- Further, they have discovered that activation of the key complement components C3 and C5 is not confined to the extracellular space but occurs intracellulary (the 'Complosome') and that intracellular C3 and C5 activation fundamentally dictates the magnitude of Th1-mediated inflammation. (nih.gov)
- Molecules on the surface of some B-lymphocytes and macrophages, that recognize and combine with the C3b, C3d, C1q, and C4b components of complement. (harvard.edu)
- Binding to these sites increases the affinity of CFH for C3b, which, in turn, increases the ability of CFH to inhibit complement's effects. (medscape.com)
- The removal of TSR5 prevents C3b and sulfatide binding. (embl.de)
- Integrin ITGAM/ITGB2 is implicated in various adhesive interactions of monocytes, macrophages and granulocytes as well as in mediating the uptake of complement-coated particles. (nih.gov)
- Consequently, lack of autocrine complement activation by T cells results in deficient Th1 responses and recurrent infections, while uncontrolled intracellular C3 and/or C5 activation contributes to hyperactive Th1 responses observed in autoimmunity (rheumatoid arthritis, CAPS) and can be normalised pharmacologically by inhibiting intracellular complement activity. (nih.gov)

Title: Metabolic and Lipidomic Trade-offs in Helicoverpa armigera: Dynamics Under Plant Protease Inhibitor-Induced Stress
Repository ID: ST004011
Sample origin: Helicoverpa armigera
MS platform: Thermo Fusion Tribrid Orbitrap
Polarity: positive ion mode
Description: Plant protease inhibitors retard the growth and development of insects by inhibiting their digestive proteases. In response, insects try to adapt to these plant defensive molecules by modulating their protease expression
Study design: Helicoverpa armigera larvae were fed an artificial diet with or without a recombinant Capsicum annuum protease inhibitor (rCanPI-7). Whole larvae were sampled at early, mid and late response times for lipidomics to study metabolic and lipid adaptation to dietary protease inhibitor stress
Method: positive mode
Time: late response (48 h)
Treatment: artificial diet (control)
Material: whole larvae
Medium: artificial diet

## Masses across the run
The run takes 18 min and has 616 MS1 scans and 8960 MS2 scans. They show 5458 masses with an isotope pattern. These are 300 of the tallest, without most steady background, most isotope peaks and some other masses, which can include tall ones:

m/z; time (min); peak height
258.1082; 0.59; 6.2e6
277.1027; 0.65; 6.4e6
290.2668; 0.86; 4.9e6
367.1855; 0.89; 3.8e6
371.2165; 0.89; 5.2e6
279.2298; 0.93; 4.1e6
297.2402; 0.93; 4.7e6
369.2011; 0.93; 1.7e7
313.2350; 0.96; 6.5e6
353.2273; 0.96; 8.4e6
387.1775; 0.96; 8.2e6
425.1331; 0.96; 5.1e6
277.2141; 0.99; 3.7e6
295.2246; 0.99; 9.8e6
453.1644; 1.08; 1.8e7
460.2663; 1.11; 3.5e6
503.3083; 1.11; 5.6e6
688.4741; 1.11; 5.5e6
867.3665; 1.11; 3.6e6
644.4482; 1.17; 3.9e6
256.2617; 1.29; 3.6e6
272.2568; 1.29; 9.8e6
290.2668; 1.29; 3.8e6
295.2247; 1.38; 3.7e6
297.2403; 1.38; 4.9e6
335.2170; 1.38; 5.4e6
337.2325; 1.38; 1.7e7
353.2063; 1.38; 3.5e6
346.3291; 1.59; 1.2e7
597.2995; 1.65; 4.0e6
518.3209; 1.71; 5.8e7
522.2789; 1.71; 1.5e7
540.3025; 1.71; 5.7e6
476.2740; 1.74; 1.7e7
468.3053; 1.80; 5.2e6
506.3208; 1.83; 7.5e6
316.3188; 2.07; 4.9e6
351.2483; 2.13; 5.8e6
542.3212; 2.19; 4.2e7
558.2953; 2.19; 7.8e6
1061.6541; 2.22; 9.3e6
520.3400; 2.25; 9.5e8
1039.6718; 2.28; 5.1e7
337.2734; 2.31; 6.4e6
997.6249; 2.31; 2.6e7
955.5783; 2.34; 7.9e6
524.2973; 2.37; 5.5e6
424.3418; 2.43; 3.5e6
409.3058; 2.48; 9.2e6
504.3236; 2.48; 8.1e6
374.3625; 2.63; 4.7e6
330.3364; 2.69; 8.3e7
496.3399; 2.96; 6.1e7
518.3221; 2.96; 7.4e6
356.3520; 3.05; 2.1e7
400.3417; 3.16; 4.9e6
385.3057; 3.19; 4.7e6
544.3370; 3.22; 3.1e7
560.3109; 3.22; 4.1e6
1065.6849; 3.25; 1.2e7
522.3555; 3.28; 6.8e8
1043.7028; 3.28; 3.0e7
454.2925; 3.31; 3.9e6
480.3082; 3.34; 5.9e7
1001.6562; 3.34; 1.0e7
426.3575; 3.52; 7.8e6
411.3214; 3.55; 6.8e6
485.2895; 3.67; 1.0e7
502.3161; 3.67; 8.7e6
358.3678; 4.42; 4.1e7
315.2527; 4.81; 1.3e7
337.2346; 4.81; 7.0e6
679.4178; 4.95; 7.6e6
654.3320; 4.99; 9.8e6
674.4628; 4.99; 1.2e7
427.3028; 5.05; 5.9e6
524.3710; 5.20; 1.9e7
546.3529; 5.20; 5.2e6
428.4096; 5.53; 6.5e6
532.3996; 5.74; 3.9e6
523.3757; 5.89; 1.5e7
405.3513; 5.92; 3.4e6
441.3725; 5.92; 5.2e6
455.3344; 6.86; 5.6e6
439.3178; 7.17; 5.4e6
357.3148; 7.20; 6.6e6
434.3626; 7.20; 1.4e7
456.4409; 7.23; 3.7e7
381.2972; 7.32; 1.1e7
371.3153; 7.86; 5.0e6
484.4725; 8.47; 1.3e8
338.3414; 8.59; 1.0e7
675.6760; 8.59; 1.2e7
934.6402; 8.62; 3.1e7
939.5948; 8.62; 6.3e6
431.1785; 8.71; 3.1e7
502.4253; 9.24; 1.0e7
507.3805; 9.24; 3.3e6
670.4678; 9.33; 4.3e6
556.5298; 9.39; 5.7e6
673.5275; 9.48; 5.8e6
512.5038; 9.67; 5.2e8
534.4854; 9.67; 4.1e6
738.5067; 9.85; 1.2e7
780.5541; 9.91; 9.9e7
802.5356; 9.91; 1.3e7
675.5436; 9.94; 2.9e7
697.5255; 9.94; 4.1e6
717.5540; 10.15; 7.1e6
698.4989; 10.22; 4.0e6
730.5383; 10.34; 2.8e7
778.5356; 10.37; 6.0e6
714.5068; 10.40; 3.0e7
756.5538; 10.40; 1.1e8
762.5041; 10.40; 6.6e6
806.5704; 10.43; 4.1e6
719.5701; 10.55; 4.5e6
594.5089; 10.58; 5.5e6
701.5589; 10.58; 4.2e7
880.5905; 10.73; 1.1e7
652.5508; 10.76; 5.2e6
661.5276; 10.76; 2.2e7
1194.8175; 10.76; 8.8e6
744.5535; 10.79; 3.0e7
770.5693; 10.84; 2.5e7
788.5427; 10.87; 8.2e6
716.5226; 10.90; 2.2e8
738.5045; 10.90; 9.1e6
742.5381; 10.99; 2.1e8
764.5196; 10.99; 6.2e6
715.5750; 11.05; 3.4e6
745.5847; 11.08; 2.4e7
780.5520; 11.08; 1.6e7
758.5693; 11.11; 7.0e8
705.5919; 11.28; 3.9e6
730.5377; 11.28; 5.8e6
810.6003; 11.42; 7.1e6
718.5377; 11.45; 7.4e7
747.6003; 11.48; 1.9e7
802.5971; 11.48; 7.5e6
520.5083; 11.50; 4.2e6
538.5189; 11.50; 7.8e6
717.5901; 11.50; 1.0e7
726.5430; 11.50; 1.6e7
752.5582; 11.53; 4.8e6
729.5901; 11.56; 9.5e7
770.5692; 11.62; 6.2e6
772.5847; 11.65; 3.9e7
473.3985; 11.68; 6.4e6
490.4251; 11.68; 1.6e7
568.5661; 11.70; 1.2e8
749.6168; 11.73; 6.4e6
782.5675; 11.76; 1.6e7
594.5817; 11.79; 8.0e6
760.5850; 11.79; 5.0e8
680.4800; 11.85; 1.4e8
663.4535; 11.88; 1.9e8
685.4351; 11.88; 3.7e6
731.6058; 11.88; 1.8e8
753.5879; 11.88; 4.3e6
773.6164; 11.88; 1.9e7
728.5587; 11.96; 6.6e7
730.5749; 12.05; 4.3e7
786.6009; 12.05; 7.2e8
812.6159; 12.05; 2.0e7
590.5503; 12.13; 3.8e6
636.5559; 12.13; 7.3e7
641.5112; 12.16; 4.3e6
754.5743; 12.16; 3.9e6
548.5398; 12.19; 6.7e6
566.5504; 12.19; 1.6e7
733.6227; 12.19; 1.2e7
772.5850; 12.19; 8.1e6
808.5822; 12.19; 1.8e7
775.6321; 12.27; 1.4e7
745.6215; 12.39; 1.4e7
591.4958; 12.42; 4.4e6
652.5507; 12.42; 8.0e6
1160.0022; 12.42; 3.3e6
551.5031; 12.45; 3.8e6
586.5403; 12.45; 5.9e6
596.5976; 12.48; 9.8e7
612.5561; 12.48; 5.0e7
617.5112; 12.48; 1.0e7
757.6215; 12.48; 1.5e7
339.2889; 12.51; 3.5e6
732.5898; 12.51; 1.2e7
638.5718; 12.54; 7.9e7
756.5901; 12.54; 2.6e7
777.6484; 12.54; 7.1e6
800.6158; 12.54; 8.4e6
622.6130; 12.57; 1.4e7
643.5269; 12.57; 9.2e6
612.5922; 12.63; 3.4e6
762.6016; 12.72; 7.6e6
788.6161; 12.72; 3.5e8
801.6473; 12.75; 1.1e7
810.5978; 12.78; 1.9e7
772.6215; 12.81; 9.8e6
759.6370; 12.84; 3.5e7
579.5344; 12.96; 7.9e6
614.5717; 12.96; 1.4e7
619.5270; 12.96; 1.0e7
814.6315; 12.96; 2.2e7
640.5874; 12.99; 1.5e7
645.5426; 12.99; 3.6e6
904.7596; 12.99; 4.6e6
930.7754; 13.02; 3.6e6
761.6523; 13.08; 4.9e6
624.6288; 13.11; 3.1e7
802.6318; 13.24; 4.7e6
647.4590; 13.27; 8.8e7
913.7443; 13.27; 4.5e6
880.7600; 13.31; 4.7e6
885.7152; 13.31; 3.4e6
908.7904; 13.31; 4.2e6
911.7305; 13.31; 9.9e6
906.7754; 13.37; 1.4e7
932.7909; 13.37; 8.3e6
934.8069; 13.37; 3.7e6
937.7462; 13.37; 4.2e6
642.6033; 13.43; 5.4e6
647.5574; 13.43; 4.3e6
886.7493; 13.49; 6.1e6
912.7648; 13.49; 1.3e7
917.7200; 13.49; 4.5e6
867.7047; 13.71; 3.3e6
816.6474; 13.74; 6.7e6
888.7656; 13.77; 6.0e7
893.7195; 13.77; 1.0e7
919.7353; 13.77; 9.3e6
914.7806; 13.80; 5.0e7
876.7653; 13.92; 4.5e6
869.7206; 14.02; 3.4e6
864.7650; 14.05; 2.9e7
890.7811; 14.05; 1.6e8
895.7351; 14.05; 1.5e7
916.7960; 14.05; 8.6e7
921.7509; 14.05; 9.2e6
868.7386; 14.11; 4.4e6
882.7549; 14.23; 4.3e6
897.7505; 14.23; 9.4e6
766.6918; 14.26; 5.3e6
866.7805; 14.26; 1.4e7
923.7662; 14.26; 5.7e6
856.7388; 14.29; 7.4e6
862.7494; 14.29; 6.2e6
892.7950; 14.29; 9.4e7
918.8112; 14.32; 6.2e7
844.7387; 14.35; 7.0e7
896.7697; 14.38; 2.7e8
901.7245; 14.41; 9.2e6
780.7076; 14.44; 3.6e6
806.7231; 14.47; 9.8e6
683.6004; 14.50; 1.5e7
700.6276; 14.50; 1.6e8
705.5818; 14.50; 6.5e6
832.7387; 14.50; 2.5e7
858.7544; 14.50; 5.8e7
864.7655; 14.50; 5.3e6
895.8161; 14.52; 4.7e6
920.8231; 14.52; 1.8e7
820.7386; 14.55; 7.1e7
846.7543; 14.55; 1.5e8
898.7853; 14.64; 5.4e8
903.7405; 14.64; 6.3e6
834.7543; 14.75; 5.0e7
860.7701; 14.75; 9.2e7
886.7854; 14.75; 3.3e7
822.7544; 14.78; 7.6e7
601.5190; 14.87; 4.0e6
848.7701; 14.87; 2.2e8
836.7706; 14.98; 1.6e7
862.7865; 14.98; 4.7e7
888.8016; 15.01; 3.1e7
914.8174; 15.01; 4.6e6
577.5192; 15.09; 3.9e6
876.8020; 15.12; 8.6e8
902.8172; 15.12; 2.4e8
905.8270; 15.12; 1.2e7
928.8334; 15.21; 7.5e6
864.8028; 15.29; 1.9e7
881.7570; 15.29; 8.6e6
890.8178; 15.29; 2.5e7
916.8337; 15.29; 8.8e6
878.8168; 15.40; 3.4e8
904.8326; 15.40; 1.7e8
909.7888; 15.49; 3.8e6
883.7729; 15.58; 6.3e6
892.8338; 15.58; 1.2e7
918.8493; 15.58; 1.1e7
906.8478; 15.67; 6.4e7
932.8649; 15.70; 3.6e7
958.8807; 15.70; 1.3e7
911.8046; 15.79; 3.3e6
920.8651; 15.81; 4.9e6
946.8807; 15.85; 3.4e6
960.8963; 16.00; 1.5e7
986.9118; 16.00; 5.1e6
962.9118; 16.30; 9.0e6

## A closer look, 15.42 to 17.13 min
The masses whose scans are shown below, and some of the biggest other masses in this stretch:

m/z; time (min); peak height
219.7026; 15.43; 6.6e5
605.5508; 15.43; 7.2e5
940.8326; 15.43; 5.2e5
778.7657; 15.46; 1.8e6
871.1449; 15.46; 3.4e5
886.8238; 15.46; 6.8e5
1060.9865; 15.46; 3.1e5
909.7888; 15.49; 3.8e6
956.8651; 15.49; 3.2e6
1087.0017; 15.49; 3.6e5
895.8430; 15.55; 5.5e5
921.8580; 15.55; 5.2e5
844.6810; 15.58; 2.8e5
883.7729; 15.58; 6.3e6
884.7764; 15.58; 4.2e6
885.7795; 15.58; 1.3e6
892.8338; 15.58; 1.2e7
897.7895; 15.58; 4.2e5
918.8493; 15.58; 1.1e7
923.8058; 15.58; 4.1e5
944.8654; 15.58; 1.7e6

- The central goal of Dr. Kemper's research programme is therefore to define the functional roles and regulative mechanisms of intracellular/autocrine complement and assess their biological relevance with an eye on delivering druggable targets in these pathways to therapeutically intervene in (autoimmune) diseases. (nih.gov)
- The decrease was due primarily to a decrease in hemophilia-related costs, complement-related costs, personnel-related costs, and stock-based compensation expense. (yahoo.com)
- Cutting Edge: Neutrophil Complement Receptor Signaling Is Required for BAFF-Dependent Humoral Responses in Mice. (harvard.edu)
- Association of Complement C3 With Incident Type 2 Diabetes and the Mediating Role of BMI: A 10-Year Follow-Up Study. (nih.gov)
- Thus, complement plays unexpectedly a fundamental role in basic processes of the cell and understanding these novel functions will deliver critical new knowledge about cell biology in health and disease. (nih.gov)
- This is important because circulating complement that's made by the liver is great if you have a blood-borne infection, but inside a tissue, let's say within your skin or something, that complement can't reach that site, so it's advantageous for local cells to be able to make their own. (nih.gov)